• Self-protecting: the ability of a system to detect malicious attacks and to protect the system against them, in order to improve system's security.

Some realistic examples of these applications include:

  • Automate mundane administration/management activities
  • Check availability of different resources or services (like DB, Mail Server, etc.), and take appropriate actions in case of failure (like restarting)
  • Maintain performance under heavy load through disabling some fancy services, and enabling them when the load is normal
  • Detect and apply configuration changes automatically without restarting the system
  • Raise event in certain circumstances (e.g. buffer full or some special exceptions) and take responsive actions
  • Perform cleanup tasks periodically or when is needed

StarMX provides a flexible architecture to construct more complex management models which correlate the monitoring inputs to the corrective actions, instead of simple if-condition-then-action policies. For example a layered model can be created to deal with the runtime issues at different levels, such that the lower layer tries to resolve the problem and if it is not successful it requests the next layer to handle the situation, and so on.

How it works

The following picture shows the runtime model of the framework.

runtime model of the adaptation processes

Management logic is defined as set of entities called managing processes. Each process can be developed as a policy file containing the policy script, or as a Java class by implementing the org.starmx.core.Process interface. In order for each process to perform its job, a set of objects are needed, called anchor objects. Each anchor object can be either an MBean or a POJO. These objects are used to communicate with the underlying resources for monitoring or effecting purposes. In addition to resource instrumentation, they can also provide any other services to the process as a helper object. If the anchor object is an MBean, a proxy object is created by the framework to represent the MBean as a simple Java object, and the process works with the proxy. If it is a POJO, an instance of its class is created by either the framework or a factory method.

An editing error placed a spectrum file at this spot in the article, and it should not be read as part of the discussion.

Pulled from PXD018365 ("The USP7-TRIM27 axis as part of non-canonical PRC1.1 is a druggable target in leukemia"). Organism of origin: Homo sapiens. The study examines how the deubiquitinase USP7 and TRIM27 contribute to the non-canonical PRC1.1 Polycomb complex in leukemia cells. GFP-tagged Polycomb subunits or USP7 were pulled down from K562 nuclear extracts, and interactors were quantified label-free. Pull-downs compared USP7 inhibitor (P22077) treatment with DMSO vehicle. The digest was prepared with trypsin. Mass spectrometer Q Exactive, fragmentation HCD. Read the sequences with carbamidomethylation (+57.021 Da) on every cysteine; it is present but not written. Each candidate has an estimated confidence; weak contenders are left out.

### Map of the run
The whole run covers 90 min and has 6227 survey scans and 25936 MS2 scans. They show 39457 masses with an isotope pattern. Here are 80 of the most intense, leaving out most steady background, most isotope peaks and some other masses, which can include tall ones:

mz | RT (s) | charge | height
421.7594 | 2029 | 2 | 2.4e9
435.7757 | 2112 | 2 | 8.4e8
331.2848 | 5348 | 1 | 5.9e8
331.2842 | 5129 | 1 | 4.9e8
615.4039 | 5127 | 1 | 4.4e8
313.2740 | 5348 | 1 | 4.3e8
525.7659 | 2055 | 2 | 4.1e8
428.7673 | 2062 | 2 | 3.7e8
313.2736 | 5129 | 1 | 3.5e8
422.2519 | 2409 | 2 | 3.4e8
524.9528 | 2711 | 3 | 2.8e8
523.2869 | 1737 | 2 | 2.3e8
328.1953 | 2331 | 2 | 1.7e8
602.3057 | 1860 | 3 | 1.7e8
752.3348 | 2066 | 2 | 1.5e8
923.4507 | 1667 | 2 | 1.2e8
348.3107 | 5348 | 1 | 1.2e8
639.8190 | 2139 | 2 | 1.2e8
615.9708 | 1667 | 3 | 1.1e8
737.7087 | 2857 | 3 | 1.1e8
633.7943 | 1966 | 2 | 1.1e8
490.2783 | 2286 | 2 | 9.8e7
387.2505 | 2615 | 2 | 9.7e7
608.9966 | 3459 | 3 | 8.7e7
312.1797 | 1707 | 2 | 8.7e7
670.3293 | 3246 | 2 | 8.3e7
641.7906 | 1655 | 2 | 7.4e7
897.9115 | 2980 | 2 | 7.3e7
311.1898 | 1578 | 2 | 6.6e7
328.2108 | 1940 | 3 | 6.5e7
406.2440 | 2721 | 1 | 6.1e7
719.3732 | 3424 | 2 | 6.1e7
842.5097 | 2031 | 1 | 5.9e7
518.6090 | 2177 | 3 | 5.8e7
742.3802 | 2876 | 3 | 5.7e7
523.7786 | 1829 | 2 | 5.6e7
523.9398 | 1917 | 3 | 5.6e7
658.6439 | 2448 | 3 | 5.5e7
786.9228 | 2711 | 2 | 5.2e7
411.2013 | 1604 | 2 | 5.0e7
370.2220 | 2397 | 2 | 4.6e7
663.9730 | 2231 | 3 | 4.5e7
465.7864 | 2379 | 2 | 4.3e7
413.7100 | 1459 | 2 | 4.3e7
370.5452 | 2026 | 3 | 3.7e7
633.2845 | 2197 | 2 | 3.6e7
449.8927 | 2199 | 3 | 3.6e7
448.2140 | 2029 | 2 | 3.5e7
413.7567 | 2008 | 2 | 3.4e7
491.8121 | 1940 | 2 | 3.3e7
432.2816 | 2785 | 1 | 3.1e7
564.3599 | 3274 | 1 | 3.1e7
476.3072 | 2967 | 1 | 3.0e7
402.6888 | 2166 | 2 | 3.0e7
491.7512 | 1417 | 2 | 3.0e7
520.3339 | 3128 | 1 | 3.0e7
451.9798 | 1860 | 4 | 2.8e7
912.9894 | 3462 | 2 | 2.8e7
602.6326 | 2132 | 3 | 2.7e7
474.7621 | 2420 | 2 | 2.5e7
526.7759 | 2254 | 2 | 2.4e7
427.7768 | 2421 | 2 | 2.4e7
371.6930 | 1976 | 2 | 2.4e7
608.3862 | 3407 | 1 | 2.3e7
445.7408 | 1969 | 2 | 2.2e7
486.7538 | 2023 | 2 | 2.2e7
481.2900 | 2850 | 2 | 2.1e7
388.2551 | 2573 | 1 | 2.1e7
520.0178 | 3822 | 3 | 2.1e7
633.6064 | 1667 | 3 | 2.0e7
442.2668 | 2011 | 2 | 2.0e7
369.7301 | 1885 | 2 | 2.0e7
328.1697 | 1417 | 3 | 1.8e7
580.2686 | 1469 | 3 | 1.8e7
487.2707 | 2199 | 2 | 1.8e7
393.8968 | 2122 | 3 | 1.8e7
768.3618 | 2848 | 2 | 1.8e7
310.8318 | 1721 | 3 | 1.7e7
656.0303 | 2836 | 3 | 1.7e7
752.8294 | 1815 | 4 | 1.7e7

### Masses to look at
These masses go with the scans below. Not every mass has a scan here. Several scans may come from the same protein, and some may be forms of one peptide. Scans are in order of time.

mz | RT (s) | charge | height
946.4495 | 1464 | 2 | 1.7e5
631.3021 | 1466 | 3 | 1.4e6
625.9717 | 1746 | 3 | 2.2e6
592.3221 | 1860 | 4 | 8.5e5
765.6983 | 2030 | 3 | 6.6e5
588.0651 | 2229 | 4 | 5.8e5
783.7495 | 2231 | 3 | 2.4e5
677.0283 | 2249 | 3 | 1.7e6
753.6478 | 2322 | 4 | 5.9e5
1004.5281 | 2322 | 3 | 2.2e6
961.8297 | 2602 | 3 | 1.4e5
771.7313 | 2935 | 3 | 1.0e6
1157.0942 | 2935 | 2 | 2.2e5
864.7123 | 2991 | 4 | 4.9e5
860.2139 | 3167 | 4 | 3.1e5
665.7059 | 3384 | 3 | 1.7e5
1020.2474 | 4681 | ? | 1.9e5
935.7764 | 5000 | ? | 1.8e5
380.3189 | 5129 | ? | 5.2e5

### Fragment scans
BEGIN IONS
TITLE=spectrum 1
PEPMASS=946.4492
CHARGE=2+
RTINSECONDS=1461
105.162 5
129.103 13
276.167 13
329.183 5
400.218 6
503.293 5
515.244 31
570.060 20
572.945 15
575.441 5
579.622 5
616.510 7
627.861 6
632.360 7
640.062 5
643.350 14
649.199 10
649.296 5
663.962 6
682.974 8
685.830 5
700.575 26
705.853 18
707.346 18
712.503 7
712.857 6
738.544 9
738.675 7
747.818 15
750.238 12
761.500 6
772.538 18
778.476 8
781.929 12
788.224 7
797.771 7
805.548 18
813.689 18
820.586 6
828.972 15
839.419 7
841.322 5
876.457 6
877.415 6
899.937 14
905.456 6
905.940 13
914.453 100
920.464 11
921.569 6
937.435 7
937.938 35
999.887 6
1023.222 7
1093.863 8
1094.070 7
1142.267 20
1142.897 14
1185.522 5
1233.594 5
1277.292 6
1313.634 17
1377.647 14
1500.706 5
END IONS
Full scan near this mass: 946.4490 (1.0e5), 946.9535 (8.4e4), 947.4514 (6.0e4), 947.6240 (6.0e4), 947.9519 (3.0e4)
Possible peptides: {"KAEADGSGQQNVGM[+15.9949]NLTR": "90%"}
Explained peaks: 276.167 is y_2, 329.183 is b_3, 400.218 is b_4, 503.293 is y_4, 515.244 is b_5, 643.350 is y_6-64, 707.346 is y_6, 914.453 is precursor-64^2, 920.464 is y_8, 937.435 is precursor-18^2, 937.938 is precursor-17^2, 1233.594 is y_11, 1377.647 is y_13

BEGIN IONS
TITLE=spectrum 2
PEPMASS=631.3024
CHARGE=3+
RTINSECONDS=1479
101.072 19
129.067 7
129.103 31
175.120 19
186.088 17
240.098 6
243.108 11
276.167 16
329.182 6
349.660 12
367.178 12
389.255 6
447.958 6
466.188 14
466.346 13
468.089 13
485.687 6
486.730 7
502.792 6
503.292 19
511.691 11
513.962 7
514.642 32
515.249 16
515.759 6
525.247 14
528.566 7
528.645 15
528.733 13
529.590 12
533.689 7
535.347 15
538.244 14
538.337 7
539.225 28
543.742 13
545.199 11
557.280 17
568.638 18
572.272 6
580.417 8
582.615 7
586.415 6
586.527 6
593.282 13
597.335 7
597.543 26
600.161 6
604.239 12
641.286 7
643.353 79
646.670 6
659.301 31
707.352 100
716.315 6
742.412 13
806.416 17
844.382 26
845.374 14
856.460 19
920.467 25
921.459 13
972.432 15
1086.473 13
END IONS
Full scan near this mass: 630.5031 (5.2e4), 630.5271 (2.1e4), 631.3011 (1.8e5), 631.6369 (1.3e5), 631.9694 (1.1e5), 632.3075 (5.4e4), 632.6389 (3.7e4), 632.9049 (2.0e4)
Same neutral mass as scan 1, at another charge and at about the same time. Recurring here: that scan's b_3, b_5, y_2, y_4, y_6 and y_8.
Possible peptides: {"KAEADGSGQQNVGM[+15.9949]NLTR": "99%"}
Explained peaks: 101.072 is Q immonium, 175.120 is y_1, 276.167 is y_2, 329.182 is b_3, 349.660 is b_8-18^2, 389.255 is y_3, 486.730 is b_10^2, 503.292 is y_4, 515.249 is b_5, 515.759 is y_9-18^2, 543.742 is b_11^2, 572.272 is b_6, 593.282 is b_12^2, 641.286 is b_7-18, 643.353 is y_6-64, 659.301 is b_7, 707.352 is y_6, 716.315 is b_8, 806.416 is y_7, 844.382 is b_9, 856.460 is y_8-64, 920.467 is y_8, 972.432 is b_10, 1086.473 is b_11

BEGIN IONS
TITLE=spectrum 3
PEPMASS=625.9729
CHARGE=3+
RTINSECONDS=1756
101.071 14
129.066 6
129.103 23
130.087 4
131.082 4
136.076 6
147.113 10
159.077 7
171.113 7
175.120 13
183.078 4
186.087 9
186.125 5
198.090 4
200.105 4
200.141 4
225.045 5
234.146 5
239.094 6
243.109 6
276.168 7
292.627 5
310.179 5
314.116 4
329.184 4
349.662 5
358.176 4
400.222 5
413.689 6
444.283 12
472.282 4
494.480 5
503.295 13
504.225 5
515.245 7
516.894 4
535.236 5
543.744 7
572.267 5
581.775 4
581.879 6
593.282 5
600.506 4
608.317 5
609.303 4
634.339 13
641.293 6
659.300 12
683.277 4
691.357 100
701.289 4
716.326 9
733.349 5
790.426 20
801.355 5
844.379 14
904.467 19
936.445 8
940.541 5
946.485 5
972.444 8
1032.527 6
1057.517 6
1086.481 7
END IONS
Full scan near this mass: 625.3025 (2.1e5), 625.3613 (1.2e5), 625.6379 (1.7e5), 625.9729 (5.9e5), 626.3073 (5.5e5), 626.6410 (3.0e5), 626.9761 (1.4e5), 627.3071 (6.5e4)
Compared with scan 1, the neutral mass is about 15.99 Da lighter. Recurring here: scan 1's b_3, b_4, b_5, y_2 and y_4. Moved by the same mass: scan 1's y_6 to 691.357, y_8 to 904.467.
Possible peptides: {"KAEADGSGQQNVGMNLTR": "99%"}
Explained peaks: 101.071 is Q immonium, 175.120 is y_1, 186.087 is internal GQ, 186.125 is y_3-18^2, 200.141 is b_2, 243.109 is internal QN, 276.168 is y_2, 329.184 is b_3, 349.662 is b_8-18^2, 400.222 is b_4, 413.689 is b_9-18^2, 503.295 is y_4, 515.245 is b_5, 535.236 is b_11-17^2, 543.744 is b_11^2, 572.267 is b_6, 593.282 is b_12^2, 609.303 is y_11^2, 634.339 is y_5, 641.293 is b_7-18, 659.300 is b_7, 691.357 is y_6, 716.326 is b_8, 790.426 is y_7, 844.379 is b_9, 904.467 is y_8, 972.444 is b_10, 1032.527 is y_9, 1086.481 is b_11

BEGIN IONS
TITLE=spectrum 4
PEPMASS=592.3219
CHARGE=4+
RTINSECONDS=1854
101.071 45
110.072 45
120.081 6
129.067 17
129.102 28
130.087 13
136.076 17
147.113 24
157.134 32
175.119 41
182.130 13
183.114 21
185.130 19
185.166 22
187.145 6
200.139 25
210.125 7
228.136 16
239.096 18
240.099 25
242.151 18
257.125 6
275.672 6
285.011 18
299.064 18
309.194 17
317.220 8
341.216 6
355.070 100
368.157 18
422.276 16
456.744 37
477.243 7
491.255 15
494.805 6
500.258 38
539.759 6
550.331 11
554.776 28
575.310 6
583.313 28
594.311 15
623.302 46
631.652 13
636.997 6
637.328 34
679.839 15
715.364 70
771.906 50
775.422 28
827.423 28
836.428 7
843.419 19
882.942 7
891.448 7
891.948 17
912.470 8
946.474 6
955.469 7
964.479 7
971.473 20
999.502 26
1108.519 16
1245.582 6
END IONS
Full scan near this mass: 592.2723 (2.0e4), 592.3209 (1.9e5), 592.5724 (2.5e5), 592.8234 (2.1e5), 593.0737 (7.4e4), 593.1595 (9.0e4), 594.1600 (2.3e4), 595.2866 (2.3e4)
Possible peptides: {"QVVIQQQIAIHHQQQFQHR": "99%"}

The main executable module is called execution chain which is composed of one or more processes, and it has an activation mechanism, as shown in the picture. The activation mechanism defines how the execution chain should be activated for execution. It can be a timer-based mechanism, which defines how often it should be executed, or a JMX Notification-based mechanism, which describes the information of the notification that activates the chain. When the execution chain is activated, its processes are executed in order, provided each process with its required set of anchor objects. If the process is specified as a policy file, the related policy engine will be invoked through its adapter class to execute the policy.

Several execution chains can be defined to address different self-management properties in the target application. All the information of processes, anchor objects, execution chains, and their activation mechanisms are defined in the framework configuration file, starmx.xml.

Key features

StarMX key features include:

  • Enabling different JMX features for automated application management via a simple configuration (no JMX code is required)
    • Using MBeans and MXBeans as anchor objects
    • Using Monitor MBeans to observe some properties and emit notification at certain conditions
    • Supporting variety of mechanisms to access MBeanServers
    • Supporting JMX notification as an execution activator
  • Supporting programmatic and descriptive specification of management logic